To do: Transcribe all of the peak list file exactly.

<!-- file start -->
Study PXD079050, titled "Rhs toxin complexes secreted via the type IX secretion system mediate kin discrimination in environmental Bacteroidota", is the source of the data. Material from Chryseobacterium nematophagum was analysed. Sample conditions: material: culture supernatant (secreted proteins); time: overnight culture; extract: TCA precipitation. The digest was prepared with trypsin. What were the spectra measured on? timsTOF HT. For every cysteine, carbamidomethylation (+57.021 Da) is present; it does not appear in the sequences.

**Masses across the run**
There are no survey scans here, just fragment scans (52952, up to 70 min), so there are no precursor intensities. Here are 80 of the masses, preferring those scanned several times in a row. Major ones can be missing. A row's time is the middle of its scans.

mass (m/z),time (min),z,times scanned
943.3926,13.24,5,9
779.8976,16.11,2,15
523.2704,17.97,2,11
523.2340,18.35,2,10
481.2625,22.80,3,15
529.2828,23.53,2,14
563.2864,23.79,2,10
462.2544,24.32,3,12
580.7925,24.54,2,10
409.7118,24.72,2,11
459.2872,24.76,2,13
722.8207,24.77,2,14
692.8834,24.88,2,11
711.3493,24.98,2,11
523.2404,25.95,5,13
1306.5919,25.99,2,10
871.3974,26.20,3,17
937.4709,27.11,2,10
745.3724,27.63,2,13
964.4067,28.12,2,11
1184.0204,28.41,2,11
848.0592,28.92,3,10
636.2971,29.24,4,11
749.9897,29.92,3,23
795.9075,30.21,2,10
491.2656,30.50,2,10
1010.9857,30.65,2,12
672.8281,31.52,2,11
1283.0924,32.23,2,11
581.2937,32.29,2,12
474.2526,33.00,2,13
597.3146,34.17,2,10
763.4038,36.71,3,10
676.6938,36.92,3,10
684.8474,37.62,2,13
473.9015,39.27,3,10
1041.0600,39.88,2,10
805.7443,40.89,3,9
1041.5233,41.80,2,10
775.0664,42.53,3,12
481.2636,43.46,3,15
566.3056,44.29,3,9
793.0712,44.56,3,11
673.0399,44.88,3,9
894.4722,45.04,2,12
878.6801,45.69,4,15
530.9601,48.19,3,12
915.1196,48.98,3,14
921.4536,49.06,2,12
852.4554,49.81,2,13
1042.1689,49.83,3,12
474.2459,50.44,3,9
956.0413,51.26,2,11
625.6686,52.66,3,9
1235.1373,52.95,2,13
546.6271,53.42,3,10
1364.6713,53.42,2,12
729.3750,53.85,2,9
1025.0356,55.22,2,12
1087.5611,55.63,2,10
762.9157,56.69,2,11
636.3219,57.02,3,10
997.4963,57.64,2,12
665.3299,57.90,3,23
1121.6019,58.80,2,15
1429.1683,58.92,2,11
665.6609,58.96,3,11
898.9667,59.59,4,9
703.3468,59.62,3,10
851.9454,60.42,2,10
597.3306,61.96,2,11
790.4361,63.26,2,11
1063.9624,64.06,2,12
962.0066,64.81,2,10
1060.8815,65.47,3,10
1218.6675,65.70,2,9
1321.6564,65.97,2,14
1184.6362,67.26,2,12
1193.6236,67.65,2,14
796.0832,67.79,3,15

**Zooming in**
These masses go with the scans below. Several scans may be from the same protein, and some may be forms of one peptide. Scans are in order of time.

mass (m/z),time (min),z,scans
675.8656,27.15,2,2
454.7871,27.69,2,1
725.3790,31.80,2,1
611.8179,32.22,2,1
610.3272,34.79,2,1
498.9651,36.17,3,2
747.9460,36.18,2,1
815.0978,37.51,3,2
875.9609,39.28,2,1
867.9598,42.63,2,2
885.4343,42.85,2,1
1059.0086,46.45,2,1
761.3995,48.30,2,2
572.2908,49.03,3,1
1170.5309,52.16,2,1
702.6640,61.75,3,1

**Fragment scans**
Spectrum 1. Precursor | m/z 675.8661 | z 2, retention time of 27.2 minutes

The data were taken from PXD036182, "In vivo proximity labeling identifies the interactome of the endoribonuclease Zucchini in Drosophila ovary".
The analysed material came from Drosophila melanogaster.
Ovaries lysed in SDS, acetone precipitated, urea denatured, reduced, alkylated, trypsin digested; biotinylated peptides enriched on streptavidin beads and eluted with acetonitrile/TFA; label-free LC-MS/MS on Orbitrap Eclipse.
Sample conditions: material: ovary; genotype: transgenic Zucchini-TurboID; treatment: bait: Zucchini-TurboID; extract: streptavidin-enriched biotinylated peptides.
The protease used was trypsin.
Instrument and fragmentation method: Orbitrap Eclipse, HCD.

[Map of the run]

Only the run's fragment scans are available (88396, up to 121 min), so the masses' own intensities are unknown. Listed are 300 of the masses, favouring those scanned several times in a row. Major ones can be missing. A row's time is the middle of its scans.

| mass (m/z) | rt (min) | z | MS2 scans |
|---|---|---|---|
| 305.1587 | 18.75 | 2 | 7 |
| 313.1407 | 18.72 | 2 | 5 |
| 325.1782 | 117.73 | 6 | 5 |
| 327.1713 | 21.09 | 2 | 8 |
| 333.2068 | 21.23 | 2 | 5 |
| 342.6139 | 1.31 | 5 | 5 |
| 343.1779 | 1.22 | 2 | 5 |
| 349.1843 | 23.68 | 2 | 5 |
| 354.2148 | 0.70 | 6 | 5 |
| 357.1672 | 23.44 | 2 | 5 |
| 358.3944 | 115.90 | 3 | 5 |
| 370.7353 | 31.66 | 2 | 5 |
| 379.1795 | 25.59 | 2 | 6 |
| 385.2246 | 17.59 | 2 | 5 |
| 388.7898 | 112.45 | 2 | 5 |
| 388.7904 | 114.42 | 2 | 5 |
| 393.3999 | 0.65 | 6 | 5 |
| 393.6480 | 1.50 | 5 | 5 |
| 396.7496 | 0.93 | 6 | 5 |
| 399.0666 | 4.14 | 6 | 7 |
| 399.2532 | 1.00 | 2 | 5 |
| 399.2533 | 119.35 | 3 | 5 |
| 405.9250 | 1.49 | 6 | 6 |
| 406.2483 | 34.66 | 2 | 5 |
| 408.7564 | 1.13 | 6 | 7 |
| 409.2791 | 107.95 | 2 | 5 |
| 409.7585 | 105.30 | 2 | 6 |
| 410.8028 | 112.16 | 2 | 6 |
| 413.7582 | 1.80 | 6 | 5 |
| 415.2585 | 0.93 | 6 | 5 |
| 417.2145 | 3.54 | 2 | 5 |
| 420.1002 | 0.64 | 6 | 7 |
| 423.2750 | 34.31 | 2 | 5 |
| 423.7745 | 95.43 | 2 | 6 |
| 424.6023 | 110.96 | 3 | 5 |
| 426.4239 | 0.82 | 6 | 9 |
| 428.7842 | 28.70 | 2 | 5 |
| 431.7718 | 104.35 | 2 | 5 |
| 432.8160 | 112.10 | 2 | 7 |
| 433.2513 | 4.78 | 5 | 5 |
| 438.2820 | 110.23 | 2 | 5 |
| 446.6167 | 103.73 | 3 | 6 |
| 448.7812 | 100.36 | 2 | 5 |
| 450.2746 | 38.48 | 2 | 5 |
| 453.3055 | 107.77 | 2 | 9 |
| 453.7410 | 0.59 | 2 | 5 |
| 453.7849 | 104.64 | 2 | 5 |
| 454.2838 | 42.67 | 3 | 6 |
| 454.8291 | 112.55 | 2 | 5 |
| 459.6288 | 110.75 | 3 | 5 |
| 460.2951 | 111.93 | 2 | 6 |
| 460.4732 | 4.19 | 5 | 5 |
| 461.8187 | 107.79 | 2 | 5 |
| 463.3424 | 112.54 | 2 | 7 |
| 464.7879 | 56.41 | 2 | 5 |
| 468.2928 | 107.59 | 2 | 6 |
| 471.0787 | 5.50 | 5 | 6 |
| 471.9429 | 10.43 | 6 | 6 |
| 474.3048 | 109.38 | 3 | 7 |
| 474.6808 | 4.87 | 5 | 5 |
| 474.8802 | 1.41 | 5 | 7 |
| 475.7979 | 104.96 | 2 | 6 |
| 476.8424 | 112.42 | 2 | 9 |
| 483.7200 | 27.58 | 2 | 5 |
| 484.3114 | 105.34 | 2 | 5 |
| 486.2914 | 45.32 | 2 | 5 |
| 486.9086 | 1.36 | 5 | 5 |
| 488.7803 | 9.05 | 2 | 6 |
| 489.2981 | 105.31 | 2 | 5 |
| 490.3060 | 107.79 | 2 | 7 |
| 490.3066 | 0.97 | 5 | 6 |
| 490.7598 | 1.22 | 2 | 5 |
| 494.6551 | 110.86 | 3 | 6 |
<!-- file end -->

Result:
Study PXD079050, titled "Rhs toxin complexes secreted via the type IX secretion system mediate kin discrimination in environmental Bacteroidota", is the source of the data. Material from Chryseobacterium nematophagum was analysed. Sample conditions: material: culture supernatant (secreted proteins); time: overnight culture; extract: TCA precipitation. The digest was prepared with trypsin. What were the spectra measured on? timsTOF HT. For every cysteine, carbamidomethylation (+57.021 Da) is present; it does not appear in the sequences.

**Masses across the run**
There are no survey scans here, just fragment scans (52952, up to 70 min), so there are no precursor intensities. Here are 80 of the masses, preferring those scanned several times in a row. Major ones can be missing. A row's time is the middle of its scans.

mass (m/z),time (min),z,times scanned
943.3926,13.24,5,9
779.8976,16.11,2,15
523.2704,17.97,2,11
523.2340,18.35,2,10
481.2625,22.80,3,15
529.2828,23.53,2,14
563.2864,23.79,2,10
462.2544,24.32,3,12
580.7925,24.54,2,10
409.7118,24.72,2,11
459.2872,24.76,2,13
722.8207,24.77,2,14
692.8834,24.88,2,11
711.3493,24.98,2,11
523.2404,25.95,5,13
1306.5919,25.99,2,10
871.3974,26.20,3,17
937.4709,27.11,2,10
745.3724,27.63,2,13
964.4067,28.12,2,11
1184.0204,28.41,2,11
848.0592,28.92,3,10
636.2971,29.24,4,11
749.9897,29.92,3,23
795.9075,30.21,2,10
491.2656,30.50,2,10
1010.9857,30.65,2,12
672.8281,31.52,2,11
1283.0924,32.23,2,11
581.2937,32.29,2,12
474.2526,33.00,2,13
597.3146,34.17,2,10
763.4038,36.71,3,10
676.6938,36.92,3,10
684.8474,37.62,2,13
473.9015,39.27,3,10
1041.0600,39.88,2,10
805.7443,40.89,3,9
1041.5233,41.80,2,10
775.0664,42.53,3,12
481.2636,43.46,3,15
566.3056,44.29,3,9
793.0712,44.56,3,11
673.0399,44.88,3,9
894.4722,45.04,2,12
878.6801,45.69,4,15
530.9601,48.19,3,12
915.1196,48.98,3,14
921.4536,49.06,2,12
852.4554,49.81,2,13
1042.1689,49.83,3,12
474.2459,50.44,3,9
956.0413,51.26,2,11
625.6686,52.66,3,9
1235.1373,52.95,2,13
546.6271,53.42,3,10
1364.6713,53.42,2,12
729.3750,53.85,2,9
1025.0356,55.22,2,12
1087.5611,55.63,2,10
762.9157,56.69,2,11
636.3219,57.02,3,10
997.4963,57.64,2,12
665.3299,57.90,3,23
1121.6019,58.80,2,15
1429.1683,58.92,2,11
665.6609,58.96,3,11
898.9667,59.59,4,9
703.3468,59.62,3,10
851.9454,60.42,2,10
597.3306,61.96,2,11
790.4361,63.26,2,11
1063.9624,64.06,2,12
962.0066,64.81,2,10
1060.8815,65.47,3,10
1218.6675,65.70,2,9
1321.6564,65.97,2,14
1184.6362,67.26,2,12
1193.6236,67.65,2,14
796.0832,67.79,3,15

**Zooming in**
These masses go with the scans below. Several scans may be from the same protein, and some may be forms of one peptide. Scans are in order of time.

mass (m/z),time (min),z,scans
675.8656,27.15,2,2
454.7871,27.69,2,1
725.3790,31.80,2,1
611.8179,32.22,2,1
610.3272,34.79,2,1
498.9651,36.17,3,2
747.9460,36.18,2,1
815.0978,37.51,3,2
875.9609,39.28,2,1
867.9598,42.63,2,2
885.4343,42.85,2,1
1059.0086,46.45,2,1
761.3995,48.30,2,2
572.2908,49.03,3,1
1170.5309,52.16,2,1
702.6640,61.75,3,1

**Fragment scans**
Spectrum 1. Precursor | m/z 675.8661 | z 2, retention time of 27.2 minutes

The data were taken from PXD036182, "In vivo proximity labeling identifies the interactome of the endoribonuclease Zucchini in Drosophila ovary".
The analysed material came from Drosophila melanogaster.
Ovaries lysed in SDS, acetone precipitated, urea denatured, reduced, alkylated, trypsin digested; biotinylated peptides enriched on streptavidin beads and eluted with acetonitrile/TFA; label-free LC-MS/MS on Orbitrap Eclipse.
Sample conditions: material: ovary; genotype: transgenic Zucchini-TurboID; treatment: bait: Zucchini-TurboID; extract: streptavidin-enriched biotinylated peptides.
The protease used was trypsin.
Instrument and fragmentation method: Orbitrap Eclipse, HCD.

[Map of the run]

Only the run's fragment scans are available (88396, up to 121 min), so the masses' own intensities are unknown. Listed are 300 of the masses, favouring those scanned several times in a row. Major ones can be missing. A row's time is the middle of its scans.

| mass (m/z) | rt (min) | z | MS2 scans |
|---|---|---|---|
| 305.1587 | 18.75 | 2 | 7 |
| 313.1407 | 18.72 | 2 | 5 |
| 325.1782 | 117.73 | 6 | 5 |
| 327.1713 | 21.09 | 2 | 8 |
| 333.2068 | 21.23 | 2 | 5 |
| 342.6139 | 1.31 | 5 | 5 |
| 343.1779 | 1.22 | 2 | 5 |
| 349.1843 | 23.68 | 2 | 5 |
| 354.2148 | 0.70 | 6 | 5 |
| 357.1672 | 23.44 | 2 | 5 |
| 358.3944 | 115.90 | 3 | 5 |
| 370.7353 | 31.66 | 2 | 5 |
| 379.1795 | 25.59 | 2 | 6 |
| 385.2246 | 17.59 | 2 | 5 |
| 388.7898 | 112.45 | 2 | 5 |
| 388.7904 | 114.42 | 2 | 5 |
| 393.3999 | 0.65 | 6 | 5 |
| 393.6480 | 1.50 | 5 | 5 |
| 396.7496 | 0.93 | 6 | 5 |
| 399.0666 | 4.14 | 6 | 7 |
| 399.2532 | 1.00 | 2 | 5 |
| 399.2533 | 119.35 | 3 | 5 |
| 405.9250 | 1.49 | 6 | 6 |
| 406.2483 | 34.66 | 2 | 5 |
| 408.7564 | 1.13 | 6 | 7 |
| 409.2791 | 107.95 | 2 | 5 |
| 409.7585 | 105.30 | 2 | 6 |
| 410.8028 | 112.16 | 2 | 6 |
| 413.7582 | 1.80 | 6 | 5 |
| 415.2585 | 0.93 | 6 | 5 |
| 417.2145 | 3.54 | 2 | 5 |
| 420.1002 | 0.64 | 6 | 7 |
| 423.2750 | 34.31 | 2 | 5 |
| 423.7745 | 95.43 | 2 | 6 |
| 424.6023 | 110.96 | 3 | 5 |
| 426.4239 | 0.82 | 6 | 9 |
| 428.7842 | 28.70 | 2 | 5 |
| 431.7718 | 104.35 | 2 | 5 |
| 432.8160 | 112.10 | 2 | 7 |
| 433.2513 | 4.78 | 5 | 5 |
| 438.2820 | 110.23 | 2 | 5 |
| 446.6167 | 103.73 | 3 | 6 |
| 448.7812 | 100.36 | 2 | 5 |
| 450.2746 | 38.48 | 2 | 5 |
| 453.3055 | 107.77 | 2 | 9 |
| 453.7410 | 0.59 | 2 | 5 |
| 453.7849 | 104.64 | 2 | 5 |
| 454.2838 | 42.67 | 3 | 6 |
| 454.8291 | 112.55 | 2 | 5 |
| 459.6288 | 110.75 | 3 | 5 |
| 460.2951 | 111.93 | 2 | 6 |
| 460.4732 | 4.19 | 5 | 5 |
| 461.8187 | 107.79 | 2 | 5 |
| 463.3424 | 112.54 | 2 | 7 |
| 464.7879 | 56.41 | 2 | 5 |
| 468.2928 | 107.59 | 2 | 6 |
| 471.0787 | 5.50 | 5 | 6 |
| 471.9429 | 10.43 | 6 | 6 |
| 474.3048 | 109.38 | 3 | 7 |
| 474.6808 | 4.87 | 5 | 5 |
| 474.8802 | 1.41 | 5 | 7 |
| 475.7979 | 104.96 | 2 | 6 |
| 476.8424 | 112.42 | 2 | 9 |
| 483.7200 | 27.58 | 2 | 5 |
| 484.3114 | 105.34 | 2 | 5 |
| 486.2914 | 45.32 | 2 | 5 |
| 486.9086 | 1.36 | 5 | 5 |
| 488.7803 | 9.05 | 2 | 6 |
| 489.2981 | 105.31 | 2 | 5 |
| 490.3060 | 107.79 | 2 | 7 |
| 490.3066 | 0.97 | 5 | 6 |
| 490.7598 | 1.22 | 2 | 5 |
| 494.6551 | 110.86 | 3 | 6 |